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Black and white drawing or lithograph of a two-storey building with arched façade and a smoking chimney. Adjoining it is a three-storey terrace with a shop at the bottom. There are no people visible.
Bank of New South Wales, head office, 1822–53

As a penal settlement, the colony of New South Wales was intended to be economically self-sufficient but as the colony developed, it became apparent that formal financial institutions were needed to promote growth.

In April 1817 Australia’s first bank, the Bank of New South Wales (now Westpac), opened in Sydney.

Governor Lachlan Macquarie and Judge-Advocate John Wylde were instrumental its formation.

Governor Lachlan Macquarie, 12 March 1810:

There being no other circulating medium in this colony than the notes of hand of private individuals, and this practice having already been productive of infinite frauds, abuses and litigation I am very apprehensive it may at some future period occasion a general bankruptcy … I shall therefore … recommend the adoption here of the same system of banking and circulating medium, as is now so successfully and beneficially pursued at the Cape of Good Hope.
Printed document headed Bank of New South Wales with spaces below to be filled in by hand as necessary. These include the date, who paid the money, how much the receipt is for, in this case 25 pounds, and so on.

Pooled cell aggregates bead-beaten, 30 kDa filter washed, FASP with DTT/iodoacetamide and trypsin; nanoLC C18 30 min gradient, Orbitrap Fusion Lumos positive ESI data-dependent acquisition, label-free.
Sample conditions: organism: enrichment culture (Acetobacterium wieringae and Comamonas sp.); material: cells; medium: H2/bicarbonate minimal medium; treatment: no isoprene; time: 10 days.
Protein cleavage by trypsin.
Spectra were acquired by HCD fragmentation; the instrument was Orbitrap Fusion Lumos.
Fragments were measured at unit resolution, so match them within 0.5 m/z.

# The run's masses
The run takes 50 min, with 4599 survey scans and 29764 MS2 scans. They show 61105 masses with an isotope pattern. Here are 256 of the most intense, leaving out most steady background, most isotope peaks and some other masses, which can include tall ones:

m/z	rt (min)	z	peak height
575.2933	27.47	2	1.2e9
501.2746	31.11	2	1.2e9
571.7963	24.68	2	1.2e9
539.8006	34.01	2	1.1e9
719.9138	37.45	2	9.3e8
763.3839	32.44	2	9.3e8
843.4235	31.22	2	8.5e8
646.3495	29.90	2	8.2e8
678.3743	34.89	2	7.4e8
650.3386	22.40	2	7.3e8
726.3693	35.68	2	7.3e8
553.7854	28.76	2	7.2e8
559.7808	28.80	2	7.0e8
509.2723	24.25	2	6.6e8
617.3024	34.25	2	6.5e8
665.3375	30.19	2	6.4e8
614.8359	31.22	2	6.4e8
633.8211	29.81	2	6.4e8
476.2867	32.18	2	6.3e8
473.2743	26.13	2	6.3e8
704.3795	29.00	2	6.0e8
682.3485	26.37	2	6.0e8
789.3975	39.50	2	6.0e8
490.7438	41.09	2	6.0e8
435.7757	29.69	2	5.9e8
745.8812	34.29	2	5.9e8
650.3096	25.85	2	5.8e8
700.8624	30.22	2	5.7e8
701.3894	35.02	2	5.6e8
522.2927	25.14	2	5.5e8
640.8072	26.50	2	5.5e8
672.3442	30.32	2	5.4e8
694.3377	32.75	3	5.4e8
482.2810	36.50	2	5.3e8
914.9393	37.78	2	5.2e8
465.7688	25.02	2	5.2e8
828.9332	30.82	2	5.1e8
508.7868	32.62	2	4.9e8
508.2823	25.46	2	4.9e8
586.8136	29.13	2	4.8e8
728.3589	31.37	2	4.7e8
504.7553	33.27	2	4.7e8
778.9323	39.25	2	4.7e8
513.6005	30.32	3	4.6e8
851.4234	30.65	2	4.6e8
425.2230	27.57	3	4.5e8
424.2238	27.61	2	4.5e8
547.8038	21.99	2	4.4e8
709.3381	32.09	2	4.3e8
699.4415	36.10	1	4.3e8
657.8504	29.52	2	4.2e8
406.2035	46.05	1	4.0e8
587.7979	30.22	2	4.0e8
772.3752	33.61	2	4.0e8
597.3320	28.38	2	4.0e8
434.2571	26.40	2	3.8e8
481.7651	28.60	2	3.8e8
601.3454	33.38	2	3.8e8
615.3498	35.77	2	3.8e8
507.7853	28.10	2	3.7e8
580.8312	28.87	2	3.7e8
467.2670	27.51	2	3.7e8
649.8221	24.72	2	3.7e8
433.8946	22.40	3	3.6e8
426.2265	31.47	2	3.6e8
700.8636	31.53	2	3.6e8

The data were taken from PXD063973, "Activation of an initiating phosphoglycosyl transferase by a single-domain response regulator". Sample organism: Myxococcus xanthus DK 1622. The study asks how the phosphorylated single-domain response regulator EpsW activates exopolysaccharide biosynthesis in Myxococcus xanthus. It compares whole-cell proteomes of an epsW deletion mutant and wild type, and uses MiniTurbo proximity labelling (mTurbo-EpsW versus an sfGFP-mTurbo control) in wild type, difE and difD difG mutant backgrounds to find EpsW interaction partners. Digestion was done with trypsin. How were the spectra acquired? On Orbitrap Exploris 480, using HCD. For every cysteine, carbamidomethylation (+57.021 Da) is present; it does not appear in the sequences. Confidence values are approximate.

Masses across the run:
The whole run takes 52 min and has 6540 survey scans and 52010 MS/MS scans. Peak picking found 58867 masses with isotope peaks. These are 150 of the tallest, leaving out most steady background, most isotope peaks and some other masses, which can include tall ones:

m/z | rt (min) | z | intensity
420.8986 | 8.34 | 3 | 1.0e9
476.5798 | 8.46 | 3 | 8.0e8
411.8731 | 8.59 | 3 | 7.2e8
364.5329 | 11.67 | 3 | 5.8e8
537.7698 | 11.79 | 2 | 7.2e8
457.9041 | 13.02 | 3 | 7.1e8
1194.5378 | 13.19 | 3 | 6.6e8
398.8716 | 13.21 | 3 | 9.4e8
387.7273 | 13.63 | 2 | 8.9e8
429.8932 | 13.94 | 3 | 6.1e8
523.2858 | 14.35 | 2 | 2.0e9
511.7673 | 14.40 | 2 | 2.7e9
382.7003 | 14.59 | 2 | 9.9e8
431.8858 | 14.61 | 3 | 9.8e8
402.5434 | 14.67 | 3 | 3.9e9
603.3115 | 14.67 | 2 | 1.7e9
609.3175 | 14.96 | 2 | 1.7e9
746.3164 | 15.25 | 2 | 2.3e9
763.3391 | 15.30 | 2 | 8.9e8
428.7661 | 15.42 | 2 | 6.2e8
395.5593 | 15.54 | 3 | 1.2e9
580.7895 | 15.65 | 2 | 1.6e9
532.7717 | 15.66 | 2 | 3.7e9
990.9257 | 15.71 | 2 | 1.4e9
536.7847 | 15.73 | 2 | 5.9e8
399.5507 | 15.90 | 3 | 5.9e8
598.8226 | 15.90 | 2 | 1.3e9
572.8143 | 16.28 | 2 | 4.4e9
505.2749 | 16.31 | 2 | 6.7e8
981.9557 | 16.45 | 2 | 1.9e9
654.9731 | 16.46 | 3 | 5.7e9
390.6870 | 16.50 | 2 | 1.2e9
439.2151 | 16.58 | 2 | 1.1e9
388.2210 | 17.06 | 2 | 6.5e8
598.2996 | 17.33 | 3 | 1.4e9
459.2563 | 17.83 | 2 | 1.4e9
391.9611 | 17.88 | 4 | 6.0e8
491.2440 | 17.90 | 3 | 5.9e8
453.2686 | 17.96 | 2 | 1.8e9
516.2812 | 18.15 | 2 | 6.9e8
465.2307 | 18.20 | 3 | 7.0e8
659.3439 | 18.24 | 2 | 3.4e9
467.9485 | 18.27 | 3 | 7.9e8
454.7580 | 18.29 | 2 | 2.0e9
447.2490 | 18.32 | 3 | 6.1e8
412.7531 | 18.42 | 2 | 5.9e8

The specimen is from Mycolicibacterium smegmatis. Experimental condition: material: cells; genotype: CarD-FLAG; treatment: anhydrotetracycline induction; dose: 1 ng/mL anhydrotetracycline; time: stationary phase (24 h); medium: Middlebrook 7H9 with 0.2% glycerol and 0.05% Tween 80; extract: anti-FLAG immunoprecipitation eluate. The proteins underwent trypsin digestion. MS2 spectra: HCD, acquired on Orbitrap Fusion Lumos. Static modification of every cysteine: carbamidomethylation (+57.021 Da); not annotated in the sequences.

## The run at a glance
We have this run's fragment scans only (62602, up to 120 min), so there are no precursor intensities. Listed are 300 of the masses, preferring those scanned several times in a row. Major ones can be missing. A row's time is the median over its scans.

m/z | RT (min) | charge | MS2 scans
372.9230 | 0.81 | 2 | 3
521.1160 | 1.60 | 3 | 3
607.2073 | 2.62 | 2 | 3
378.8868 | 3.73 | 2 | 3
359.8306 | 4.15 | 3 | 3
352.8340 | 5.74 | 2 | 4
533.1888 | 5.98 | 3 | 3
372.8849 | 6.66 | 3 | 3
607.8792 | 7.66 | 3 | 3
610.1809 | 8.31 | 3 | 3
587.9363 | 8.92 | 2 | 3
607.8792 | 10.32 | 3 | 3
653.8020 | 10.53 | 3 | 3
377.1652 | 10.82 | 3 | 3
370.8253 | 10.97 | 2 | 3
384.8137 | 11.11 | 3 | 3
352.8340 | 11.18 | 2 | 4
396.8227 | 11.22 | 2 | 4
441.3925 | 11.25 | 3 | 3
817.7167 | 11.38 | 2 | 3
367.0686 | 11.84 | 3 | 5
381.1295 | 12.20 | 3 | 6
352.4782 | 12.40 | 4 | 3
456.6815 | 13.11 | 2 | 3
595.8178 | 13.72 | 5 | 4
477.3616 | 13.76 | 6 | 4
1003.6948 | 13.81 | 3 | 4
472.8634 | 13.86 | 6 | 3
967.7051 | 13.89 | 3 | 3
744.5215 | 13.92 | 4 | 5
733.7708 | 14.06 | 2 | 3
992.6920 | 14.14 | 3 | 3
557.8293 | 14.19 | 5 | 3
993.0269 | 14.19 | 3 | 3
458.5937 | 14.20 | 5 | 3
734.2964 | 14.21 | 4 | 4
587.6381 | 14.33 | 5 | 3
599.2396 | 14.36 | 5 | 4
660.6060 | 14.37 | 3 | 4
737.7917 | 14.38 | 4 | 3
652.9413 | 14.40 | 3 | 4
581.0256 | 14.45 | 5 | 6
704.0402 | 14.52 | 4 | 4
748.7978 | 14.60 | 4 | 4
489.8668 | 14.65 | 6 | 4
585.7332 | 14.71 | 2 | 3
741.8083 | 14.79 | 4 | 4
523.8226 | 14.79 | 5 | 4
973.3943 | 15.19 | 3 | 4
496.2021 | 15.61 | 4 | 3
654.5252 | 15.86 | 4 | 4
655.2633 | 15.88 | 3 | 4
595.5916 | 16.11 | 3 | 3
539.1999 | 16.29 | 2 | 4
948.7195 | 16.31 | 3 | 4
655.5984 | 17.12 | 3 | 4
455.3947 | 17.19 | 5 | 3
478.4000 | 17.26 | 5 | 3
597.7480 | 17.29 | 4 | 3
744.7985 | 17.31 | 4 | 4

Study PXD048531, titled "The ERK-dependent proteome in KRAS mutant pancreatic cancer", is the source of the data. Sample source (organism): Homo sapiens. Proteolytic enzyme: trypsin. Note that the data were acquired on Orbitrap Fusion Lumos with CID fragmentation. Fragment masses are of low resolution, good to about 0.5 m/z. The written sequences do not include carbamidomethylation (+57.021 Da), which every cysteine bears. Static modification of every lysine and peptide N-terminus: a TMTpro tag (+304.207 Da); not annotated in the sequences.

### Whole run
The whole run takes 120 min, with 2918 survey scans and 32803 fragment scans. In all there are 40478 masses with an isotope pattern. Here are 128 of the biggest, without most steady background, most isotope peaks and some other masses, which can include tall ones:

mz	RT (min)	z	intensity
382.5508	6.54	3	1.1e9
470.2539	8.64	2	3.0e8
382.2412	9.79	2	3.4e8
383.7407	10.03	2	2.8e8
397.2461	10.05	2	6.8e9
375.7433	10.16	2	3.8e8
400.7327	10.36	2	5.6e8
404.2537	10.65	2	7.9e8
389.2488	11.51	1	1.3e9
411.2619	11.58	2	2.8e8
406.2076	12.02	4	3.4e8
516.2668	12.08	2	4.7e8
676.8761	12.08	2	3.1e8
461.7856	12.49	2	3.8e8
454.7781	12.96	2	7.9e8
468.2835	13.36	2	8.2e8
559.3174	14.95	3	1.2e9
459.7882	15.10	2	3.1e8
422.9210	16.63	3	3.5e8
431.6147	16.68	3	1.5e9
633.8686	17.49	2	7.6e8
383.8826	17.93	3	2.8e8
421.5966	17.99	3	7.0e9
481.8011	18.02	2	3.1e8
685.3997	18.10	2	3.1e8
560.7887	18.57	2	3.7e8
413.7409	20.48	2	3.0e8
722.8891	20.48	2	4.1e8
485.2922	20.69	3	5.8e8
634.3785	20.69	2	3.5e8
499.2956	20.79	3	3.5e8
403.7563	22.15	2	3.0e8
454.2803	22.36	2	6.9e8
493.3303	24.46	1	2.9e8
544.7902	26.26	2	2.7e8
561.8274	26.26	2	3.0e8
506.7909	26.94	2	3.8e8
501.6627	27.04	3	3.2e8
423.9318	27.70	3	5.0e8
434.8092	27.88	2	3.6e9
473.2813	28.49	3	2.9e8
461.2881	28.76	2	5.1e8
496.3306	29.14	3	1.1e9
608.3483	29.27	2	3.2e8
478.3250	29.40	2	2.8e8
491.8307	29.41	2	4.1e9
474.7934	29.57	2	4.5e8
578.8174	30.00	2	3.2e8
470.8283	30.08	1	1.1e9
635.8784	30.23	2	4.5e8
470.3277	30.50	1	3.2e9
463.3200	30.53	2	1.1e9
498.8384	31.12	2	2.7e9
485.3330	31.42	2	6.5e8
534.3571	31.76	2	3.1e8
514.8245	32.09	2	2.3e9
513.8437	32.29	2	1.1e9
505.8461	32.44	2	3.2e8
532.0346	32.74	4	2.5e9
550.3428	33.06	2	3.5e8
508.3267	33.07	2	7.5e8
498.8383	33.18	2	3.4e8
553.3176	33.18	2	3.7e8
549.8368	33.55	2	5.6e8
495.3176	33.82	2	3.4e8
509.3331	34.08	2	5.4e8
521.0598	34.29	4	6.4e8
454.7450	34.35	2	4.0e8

Receipt issued by Bank of New South Wales to Gregory Blaxland, 1817

Money and the early colony

The penal colony of New South Wales was established in 1788 by Captain Arthur Phillip with few resources other than largely unskilled convict labour, some tools, and a selection of trees, vines, seeds and stock acquired from the Cape Colony (now South Africa).

The British Government did not supply coinage, partly to keep down costs but also to remove a source of temptation to the criminally inclined, and expected the colony to be self-sufficient as soon as possible.

Trade in the early colony was conducted through barter and using a variety of coins including English pennies and shillings, Dutch guilders, Indian rupees and Spanish dollars that arrived with merchant ships.

As merchants required payment for imported cargoes, they sailed from the colony with whatever hard currency was available and thus there was a constant shortage of reliable currency in Sydney.

As a result, trade in commodities (cattle and rum) and personal promissory notes became common. For many of those settlers paid for their crops in rum, the temptation to drink their income led to poverty and the loss of their land.

As more free settlers moved to the colony and agricultural development increased, the need for a stable form of currency to facilitate trade became more and more pressing.

Three-quarter profile portrait painting of smiling middle-aged man with grey, curly hair wearing the dress uniform of a senior army officer – red tunic with black collar and gold epaulettes. - click to view larger image
Governor Lachlan Macquarie, 1819

Governor Macquarie

When Governor Macquarie arrived in Sydney in 1810 he discovered that the colony’s main form of exchange was rum.

The colonial government actually paid for the construction of the Sydney to Liverpool road in 1813 with 400 gallons of the liquor.

Macquarie had experience in economic affairs having been deputy paymaster for the British army of the Bombay Presidency in India, and so had some ideas about how to stabilise the currency situation.